Gym memberships are a healthy way to spend your money, but you don’t really need gyms to work out. You can work out from your own home by watching personal trainers on youtube and Instagram for free. Even if you purchase a few weights, the cost is still much lower than a monthly gym membership.
Put Extra Thought Into Your Grocery List
It’s easy to make impulse purchases when you’re hungry. It’s always a good idea to go to the grocery store with a full stomach.
Consider preparing a grocery list for each trip. This helps you stay on track and avoid spending money on junk food. It also helps you plan your meals. By sticking to a list, you can save tons of money at the grocery store.
Having an idea of what you’re going to spend paying with cash is another great way to control spending.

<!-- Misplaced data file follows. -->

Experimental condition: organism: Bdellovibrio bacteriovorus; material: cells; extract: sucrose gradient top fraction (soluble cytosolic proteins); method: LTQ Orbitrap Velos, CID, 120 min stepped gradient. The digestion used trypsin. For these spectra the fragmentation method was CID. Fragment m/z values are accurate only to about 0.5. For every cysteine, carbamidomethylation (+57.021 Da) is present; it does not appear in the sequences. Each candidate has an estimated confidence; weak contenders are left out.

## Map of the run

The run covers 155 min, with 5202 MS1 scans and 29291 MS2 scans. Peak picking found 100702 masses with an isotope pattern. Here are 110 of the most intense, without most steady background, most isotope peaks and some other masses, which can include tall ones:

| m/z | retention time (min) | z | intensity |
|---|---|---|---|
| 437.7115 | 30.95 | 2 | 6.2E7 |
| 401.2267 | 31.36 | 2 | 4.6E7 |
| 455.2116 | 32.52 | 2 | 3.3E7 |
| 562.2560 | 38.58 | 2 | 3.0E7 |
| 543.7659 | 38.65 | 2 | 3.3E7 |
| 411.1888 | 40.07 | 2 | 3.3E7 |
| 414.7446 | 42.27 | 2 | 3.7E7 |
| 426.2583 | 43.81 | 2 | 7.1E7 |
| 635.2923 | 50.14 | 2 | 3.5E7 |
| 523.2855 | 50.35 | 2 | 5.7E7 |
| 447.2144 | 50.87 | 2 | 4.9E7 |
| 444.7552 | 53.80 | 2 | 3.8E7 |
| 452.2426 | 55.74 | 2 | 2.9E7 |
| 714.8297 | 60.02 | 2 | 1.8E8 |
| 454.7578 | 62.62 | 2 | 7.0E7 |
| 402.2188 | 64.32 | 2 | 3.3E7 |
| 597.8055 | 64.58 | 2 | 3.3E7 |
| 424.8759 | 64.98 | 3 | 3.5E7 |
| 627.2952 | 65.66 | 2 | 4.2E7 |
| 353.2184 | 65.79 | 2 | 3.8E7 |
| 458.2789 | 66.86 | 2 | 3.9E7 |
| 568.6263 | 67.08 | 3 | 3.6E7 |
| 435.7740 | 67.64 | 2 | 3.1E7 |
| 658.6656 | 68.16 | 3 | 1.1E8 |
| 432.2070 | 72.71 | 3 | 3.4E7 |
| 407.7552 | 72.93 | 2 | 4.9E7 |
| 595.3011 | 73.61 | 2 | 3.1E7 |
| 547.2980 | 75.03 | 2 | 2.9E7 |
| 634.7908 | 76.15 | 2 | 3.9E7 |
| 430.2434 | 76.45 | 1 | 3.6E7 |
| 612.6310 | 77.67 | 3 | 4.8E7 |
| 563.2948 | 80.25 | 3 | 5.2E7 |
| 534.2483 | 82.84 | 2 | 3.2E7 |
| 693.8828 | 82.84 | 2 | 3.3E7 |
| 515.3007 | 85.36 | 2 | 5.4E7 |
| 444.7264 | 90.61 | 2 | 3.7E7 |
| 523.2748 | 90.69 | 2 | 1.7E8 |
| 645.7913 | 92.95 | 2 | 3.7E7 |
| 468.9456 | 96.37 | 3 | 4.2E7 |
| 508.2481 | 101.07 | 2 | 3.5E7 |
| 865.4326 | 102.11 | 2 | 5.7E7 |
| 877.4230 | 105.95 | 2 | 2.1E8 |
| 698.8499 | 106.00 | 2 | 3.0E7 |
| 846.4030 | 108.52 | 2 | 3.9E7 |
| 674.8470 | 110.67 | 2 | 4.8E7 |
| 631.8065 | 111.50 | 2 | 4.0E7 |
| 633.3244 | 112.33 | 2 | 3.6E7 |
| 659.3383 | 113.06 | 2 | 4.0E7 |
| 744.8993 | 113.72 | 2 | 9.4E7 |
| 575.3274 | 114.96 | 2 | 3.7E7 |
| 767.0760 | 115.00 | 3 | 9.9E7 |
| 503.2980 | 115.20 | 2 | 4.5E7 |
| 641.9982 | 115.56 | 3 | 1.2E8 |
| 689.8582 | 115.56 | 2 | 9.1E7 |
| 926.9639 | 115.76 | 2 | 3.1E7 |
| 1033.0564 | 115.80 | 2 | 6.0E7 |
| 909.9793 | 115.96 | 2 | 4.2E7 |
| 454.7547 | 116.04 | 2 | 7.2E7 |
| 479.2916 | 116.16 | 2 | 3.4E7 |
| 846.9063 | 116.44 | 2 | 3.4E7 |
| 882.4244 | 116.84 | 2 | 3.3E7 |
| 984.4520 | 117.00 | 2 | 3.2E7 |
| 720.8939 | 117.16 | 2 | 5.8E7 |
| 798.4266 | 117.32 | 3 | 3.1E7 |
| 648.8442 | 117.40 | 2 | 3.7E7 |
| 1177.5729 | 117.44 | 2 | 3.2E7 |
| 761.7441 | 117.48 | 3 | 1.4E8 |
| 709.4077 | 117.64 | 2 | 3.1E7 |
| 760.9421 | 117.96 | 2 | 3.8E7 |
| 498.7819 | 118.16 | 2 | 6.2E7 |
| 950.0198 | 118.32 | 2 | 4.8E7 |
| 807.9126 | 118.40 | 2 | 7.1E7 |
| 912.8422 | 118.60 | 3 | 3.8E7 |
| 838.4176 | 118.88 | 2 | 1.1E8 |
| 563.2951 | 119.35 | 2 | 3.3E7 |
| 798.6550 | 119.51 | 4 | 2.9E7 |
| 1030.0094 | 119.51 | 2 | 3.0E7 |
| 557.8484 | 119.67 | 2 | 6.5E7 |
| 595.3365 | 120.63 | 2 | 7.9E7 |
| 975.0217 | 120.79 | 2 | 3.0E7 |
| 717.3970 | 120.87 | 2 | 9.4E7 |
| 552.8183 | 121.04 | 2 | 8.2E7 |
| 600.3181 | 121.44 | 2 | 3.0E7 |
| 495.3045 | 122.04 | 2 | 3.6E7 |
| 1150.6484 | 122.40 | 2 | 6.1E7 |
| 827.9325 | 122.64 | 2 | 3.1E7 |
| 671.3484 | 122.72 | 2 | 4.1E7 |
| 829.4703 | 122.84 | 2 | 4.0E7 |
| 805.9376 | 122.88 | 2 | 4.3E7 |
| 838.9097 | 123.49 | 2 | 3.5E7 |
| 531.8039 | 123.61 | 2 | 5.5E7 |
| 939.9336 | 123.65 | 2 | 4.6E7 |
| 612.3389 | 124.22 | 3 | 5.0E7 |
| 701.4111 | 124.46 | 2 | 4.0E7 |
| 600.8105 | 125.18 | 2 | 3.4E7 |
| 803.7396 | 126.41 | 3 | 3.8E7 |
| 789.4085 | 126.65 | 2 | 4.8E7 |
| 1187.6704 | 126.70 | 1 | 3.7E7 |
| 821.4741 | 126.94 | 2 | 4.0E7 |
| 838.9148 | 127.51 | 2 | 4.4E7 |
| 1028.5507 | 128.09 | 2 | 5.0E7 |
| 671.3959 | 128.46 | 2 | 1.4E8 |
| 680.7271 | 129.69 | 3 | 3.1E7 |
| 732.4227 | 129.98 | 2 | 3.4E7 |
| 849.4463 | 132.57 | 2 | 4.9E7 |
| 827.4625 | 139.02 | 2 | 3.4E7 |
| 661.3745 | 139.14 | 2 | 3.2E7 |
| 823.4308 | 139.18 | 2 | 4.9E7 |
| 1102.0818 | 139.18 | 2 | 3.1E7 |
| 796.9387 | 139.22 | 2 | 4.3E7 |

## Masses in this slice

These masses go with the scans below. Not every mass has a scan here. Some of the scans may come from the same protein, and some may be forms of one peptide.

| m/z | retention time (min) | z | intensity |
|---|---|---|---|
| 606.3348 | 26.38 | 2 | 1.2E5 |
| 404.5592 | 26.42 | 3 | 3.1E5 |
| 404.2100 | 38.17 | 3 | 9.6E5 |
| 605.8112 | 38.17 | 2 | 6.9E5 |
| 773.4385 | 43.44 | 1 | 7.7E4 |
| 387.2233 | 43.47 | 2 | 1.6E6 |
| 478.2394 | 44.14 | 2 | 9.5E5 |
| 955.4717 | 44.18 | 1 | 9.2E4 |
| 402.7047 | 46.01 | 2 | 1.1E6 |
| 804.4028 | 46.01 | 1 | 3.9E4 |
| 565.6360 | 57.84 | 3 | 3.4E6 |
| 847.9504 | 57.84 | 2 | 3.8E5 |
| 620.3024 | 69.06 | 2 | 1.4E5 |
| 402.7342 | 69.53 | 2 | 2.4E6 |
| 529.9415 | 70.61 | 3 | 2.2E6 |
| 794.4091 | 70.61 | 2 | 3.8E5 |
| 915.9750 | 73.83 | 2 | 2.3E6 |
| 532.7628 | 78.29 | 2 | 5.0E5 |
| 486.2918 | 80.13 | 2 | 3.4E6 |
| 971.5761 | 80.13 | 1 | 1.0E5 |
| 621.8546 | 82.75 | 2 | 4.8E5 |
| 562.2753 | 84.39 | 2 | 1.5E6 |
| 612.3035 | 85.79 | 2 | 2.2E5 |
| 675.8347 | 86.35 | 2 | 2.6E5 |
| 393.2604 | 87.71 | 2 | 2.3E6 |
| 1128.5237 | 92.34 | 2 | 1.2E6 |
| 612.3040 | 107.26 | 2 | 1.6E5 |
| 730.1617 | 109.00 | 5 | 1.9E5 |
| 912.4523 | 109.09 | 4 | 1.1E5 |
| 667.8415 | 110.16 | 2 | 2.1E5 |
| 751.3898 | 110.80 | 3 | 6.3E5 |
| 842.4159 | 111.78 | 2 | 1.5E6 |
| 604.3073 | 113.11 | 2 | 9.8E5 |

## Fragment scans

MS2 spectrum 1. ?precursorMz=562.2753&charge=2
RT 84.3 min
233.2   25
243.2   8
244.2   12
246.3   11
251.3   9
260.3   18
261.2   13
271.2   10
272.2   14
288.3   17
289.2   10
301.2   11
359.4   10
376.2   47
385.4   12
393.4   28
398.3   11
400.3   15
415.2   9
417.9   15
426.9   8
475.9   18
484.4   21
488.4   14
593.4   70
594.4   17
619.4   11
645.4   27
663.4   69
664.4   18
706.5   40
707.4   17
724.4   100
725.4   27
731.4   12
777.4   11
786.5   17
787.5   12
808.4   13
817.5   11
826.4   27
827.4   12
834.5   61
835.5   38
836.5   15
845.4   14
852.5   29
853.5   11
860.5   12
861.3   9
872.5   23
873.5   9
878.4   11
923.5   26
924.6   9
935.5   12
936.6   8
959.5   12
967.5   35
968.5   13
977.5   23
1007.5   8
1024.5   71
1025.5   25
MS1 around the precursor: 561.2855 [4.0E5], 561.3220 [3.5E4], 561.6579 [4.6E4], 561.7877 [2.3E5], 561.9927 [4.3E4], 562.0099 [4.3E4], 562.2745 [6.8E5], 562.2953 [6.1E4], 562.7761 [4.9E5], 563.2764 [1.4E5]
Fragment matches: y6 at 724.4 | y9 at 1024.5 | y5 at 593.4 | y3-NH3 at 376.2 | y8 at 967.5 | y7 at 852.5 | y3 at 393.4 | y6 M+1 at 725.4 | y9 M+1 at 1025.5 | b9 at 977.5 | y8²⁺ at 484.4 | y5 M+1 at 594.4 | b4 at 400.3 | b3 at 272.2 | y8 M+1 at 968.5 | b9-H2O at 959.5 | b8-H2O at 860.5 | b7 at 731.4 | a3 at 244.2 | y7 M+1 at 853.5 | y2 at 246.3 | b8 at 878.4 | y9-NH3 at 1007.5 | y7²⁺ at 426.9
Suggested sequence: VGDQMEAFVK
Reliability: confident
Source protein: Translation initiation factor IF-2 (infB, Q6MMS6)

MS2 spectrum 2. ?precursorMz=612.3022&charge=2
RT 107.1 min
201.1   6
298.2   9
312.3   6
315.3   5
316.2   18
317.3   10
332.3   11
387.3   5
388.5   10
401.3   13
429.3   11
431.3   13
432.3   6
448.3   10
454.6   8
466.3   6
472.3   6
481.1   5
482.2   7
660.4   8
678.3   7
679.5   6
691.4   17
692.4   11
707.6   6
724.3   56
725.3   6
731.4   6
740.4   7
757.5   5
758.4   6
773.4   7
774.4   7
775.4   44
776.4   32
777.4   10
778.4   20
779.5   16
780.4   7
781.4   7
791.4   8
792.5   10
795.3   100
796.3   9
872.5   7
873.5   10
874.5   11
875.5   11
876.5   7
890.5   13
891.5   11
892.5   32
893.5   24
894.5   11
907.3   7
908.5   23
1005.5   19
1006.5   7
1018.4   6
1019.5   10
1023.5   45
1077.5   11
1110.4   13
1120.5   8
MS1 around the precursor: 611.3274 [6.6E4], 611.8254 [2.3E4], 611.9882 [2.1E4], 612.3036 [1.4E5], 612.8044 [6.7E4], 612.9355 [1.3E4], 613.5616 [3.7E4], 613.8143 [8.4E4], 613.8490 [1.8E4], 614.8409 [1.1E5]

Drink Coffee at Home
Made popular by David Bach with his “Latte Factor”, the idea is that by eliminating these tiny transactions you make every day you’ll end up saving a ton of money that you could be putting towards debt or investing. If you’re used to buying a fancy coffee from Starbucks every morning on the way to work at $4 a pop, that’s $20 a week, $80 a month, and $960 a year.
Does that sound like a lot? It’s easy to justify it to yourself, but it’s just as easy to tell yourself that you could buy a travel mug for $20 and make coffee in the morning for pennies.
Slash Your Cell Phone Bill
Take a look at your contract and its terms and see if there’s a more suitable plan available that you can switch to. Canceling your data plan and using Wi-Fi when you’re out can save you a lot of money. You don’t need that new phone as long as the one you have makes calls. Figure out what you really need (NEED), and then find the cheapest place to get it.
Get Comfortable Negotiating
Negotiating is uncomfortable, but it’s an important skill. Knowing your worth helps you negotiate a salary or rate you’re happy with, and helps you earn more money. Similarly, you can negotiate the price of some of your purchases to save money as well. Negotiating is essential when you’re making a budget.